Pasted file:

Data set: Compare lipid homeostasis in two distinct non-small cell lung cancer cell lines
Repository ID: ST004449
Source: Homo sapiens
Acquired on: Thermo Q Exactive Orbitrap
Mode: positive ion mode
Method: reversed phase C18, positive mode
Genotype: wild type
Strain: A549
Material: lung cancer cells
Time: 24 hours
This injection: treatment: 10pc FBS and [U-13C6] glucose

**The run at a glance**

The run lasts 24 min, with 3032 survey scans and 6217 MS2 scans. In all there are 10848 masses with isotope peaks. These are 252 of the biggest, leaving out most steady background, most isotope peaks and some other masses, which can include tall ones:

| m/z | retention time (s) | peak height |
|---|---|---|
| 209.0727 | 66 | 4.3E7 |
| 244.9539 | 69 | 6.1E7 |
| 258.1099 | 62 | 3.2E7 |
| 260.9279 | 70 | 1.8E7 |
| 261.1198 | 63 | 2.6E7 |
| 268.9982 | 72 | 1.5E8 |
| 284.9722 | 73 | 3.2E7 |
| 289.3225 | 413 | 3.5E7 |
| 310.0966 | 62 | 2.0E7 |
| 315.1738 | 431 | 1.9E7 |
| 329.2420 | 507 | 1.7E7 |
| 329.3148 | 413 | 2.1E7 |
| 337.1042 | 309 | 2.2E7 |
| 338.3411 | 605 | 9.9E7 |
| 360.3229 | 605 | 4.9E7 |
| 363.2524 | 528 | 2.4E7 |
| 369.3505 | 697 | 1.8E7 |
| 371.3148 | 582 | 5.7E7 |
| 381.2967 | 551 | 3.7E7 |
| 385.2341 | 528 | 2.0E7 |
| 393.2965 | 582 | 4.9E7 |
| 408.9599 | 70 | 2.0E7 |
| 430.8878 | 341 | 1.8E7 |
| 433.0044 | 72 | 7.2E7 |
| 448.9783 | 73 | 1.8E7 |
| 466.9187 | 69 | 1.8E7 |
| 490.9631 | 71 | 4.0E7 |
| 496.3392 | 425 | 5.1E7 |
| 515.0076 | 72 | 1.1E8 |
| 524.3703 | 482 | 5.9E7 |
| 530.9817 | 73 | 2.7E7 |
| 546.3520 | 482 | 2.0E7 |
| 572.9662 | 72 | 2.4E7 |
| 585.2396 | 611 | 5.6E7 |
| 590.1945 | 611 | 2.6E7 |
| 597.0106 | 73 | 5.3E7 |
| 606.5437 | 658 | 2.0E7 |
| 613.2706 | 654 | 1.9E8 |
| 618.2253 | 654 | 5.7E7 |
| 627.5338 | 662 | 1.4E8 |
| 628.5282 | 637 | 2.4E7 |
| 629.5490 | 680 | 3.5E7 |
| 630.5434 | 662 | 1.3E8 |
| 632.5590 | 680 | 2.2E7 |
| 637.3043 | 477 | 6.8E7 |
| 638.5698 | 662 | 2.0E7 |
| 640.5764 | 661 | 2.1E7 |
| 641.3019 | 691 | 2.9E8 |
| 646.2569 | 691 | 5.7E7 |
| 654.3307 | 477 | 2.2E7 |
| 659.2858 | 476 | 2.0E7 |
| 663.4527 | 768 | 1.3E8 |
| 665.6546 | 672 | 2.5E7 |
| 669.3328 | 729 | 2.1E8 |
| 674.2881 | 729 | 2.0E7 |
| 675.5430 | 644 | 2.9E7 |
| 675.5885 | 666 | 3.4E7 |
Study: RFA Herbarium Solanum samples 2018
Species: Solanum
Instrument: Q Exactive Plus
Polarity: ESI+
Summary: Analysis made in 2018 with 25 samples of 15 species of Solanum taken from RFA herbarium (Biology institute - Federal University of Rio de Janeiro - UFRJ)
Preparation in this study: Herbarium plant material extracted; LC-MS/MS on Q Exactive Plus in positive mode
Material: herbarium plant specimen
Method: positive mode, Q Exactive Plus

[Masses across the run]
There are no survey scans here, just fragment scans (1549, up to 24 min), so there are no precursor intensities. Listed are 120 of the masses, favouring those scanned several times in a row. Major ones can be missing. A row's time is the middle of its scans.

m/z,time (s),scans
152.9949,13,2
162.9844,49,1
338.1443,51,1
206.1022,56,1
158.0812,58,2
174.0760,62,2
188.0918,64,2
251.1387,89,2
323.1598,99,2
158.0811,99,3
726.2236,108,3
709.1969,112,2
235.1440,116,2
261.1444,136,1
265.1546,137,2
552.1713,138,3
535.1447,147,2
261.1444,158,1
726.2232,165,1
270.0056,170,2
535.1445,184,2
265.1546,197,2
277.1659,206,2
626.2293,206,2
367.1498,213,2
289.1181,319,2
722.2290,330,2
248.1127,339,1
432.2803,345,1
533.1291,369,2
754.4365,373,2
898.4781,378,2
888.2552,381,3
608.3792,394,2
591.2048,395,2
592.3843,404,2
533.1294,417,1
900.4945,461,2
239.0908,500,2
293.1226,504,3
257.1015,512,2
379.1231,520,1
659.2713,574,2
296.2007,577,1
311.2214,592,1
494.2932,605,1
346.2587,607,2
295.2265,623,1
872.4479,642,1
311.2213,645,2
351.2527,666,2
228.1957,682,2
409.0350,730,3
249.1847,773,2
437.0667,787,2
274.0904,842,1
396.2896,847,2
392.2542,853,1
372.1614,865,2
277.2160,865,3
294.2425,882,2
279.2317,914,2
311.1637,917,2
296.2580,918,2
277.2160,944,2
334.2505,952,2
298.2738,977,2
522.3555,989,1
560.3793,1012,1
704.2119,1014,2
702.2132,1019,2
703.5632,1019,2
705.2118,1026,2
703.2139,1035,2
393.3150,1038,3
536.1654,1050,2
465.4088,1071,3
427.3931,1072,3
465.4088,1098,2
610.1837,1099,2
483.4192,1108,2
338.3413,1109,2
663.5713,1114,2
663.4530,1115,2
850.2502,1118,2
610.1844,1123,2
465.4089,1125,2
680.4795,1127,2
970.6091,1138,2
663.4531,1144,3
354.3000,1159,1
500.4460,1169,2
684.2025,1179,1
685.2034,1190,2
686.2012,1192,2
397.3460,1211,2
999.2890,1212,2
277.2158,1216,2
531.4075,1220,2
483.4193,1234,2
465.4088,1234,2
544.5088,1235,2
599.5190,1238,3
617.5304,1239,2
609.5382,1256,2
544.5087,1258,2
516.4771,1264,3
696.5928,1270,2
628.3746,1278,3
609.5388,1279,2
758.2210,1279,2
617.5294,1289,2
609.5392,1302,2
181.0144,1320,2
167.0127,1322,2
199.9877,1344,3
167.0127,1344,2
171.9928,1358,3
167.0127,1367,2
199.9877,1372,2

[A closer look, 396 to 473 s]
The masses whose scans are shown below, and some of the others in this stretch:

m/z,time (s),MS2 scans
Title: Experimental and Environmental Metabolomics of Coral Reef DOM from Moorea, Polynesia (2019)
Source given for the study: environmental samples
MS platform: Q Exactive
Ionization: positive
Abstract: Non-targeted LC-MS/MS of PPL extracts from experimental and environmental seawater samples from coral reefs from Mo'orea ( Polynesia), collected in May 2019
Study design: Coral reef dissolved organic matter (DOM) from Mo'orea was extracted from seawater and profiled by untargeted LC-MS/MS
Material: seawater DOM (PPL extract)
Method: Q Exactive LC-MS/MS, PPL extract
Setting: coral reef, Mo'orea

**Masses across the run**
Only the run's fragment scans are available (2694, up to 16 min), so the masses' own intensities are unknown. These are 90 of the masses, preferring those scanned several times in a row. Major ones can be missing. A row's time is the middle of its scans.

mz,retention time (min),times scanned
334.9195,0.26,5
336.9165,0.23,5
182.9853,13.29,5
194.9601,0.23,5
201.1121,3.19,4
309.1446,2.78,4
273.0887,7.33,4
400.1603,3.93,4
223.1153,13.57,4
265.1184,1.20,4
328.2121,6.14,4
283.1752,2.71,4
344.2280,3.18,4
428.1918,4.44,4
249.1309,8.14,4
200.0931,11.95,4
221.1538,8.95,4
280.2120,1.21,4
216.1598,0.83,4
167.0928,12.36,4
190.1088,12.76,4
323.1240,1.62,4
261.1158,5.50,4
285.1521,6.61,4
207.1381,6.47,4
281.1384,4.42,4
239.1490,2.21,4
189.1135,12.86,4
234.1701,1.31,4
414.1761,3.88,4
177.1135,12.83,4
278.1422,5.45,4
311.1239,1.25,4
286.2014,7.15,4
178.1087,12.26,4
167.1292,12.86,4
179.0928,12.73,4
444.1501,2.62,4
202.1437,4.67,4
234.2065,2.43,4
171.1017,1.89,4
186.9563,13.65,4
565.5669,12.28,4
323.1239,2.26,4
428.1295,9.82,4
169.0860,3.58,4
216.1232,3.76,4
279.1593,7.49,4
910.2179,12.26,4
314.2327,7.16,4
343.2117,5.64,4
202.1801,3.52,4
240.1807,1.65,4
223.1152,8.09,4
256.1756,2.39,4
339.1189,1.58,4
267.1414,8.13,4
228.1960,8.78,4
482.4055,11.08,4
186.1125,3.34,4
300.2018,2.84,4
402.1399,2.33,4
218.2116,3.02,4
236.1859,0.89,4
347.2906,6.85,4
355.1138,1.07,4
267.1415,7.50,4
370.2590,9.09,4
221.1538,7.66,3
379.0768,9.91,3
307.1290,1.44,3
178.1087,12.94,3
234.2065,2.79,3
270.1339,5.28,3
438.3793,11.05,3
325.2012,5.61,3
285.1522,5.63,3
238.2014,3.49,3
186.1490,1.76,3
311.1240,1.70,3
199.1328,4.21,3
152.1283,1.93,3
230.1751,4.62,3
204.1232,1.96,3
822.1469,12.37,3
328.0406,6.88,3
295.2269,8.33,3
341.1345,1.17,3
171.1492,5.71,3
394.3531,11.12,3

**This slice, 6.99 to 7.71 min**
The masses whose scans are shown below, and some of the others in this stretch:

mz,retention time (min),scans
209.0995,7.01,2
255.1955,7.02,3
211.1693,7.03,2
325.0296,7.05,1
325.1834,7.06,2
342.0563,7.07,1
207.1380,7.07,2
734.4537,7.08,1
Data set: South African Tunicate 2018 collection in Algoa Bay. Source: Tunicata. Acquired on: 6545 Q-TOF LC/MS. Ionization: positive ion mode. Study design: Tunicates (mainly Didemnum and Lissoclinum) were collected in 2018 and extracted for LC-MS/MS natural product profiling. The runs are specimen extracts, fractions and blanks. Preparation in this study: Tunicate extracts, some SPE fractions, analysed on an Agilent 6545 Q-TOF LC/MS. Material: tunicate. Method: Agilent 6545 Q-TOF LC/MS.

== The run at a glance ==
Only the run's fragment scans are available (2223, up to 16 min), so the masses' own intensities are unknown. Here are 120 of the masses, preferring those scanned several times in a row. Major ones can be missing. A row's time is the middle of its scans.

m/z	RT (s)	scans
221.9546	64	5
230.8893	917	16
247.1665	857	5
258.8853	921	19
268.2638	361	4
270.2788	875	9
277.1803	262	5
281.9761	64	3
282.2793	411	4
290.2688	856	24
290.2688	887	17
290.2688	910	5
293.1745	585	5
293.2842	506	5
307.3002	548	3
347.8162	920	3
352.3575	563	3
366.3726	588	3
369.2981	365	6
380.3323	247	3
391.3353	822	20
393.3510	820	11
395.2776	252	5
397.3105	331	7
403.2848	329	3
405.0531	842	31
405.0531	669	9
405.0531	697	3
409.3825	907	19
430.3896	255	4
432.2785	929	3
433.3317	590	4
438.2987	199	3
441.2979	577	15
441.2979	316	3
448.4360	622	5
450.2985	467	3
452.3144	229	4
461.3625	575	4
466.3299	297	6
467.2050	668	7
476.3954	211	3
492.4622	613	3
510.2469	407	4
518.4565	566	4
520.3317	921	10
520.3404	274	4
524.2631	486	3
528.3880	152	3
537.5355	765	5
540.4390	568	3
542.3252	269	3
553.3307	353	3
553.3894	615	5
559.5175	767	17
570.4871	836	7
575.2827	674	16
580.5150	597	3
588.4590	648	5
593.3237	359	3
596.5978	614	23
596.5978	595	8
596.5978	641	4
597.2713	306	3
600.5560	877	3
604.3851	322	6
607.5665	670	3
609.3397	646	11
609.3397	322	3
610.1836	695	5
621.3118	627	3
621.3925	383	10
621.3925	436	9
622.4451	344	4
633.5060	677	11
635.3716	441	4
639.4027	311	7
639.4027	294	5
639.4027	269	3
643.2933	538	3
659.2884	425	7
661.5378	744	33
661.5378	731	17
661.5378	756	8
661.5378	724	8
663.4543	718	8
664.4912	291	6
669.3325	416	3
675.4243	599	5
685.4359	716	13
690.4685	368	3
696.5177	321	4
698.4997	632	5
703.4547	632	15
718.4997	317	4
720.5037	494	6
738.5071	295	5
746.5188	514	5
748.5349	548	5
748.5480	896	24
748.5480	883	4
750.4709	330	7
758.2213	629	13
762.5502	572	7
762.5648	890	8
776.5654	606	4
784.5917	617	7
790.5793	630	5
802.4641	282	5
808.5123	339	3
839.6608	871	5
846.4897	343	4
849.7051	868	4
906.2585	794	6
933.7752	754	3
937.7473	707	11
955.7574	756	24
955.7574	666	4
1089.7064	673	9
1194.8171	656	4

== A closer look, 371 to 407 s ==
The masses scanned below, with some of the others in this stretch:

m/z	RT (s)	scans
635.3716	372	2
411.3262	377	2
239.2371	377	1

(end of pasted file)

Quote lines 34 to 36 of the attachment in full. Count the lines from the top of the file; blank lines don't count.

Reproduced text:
| 381.2967 | 551 | 3.7E7 |
| 385.2341 | 528 | 2.0E7 |
| 393.2965 | 582 | 4.9E7 |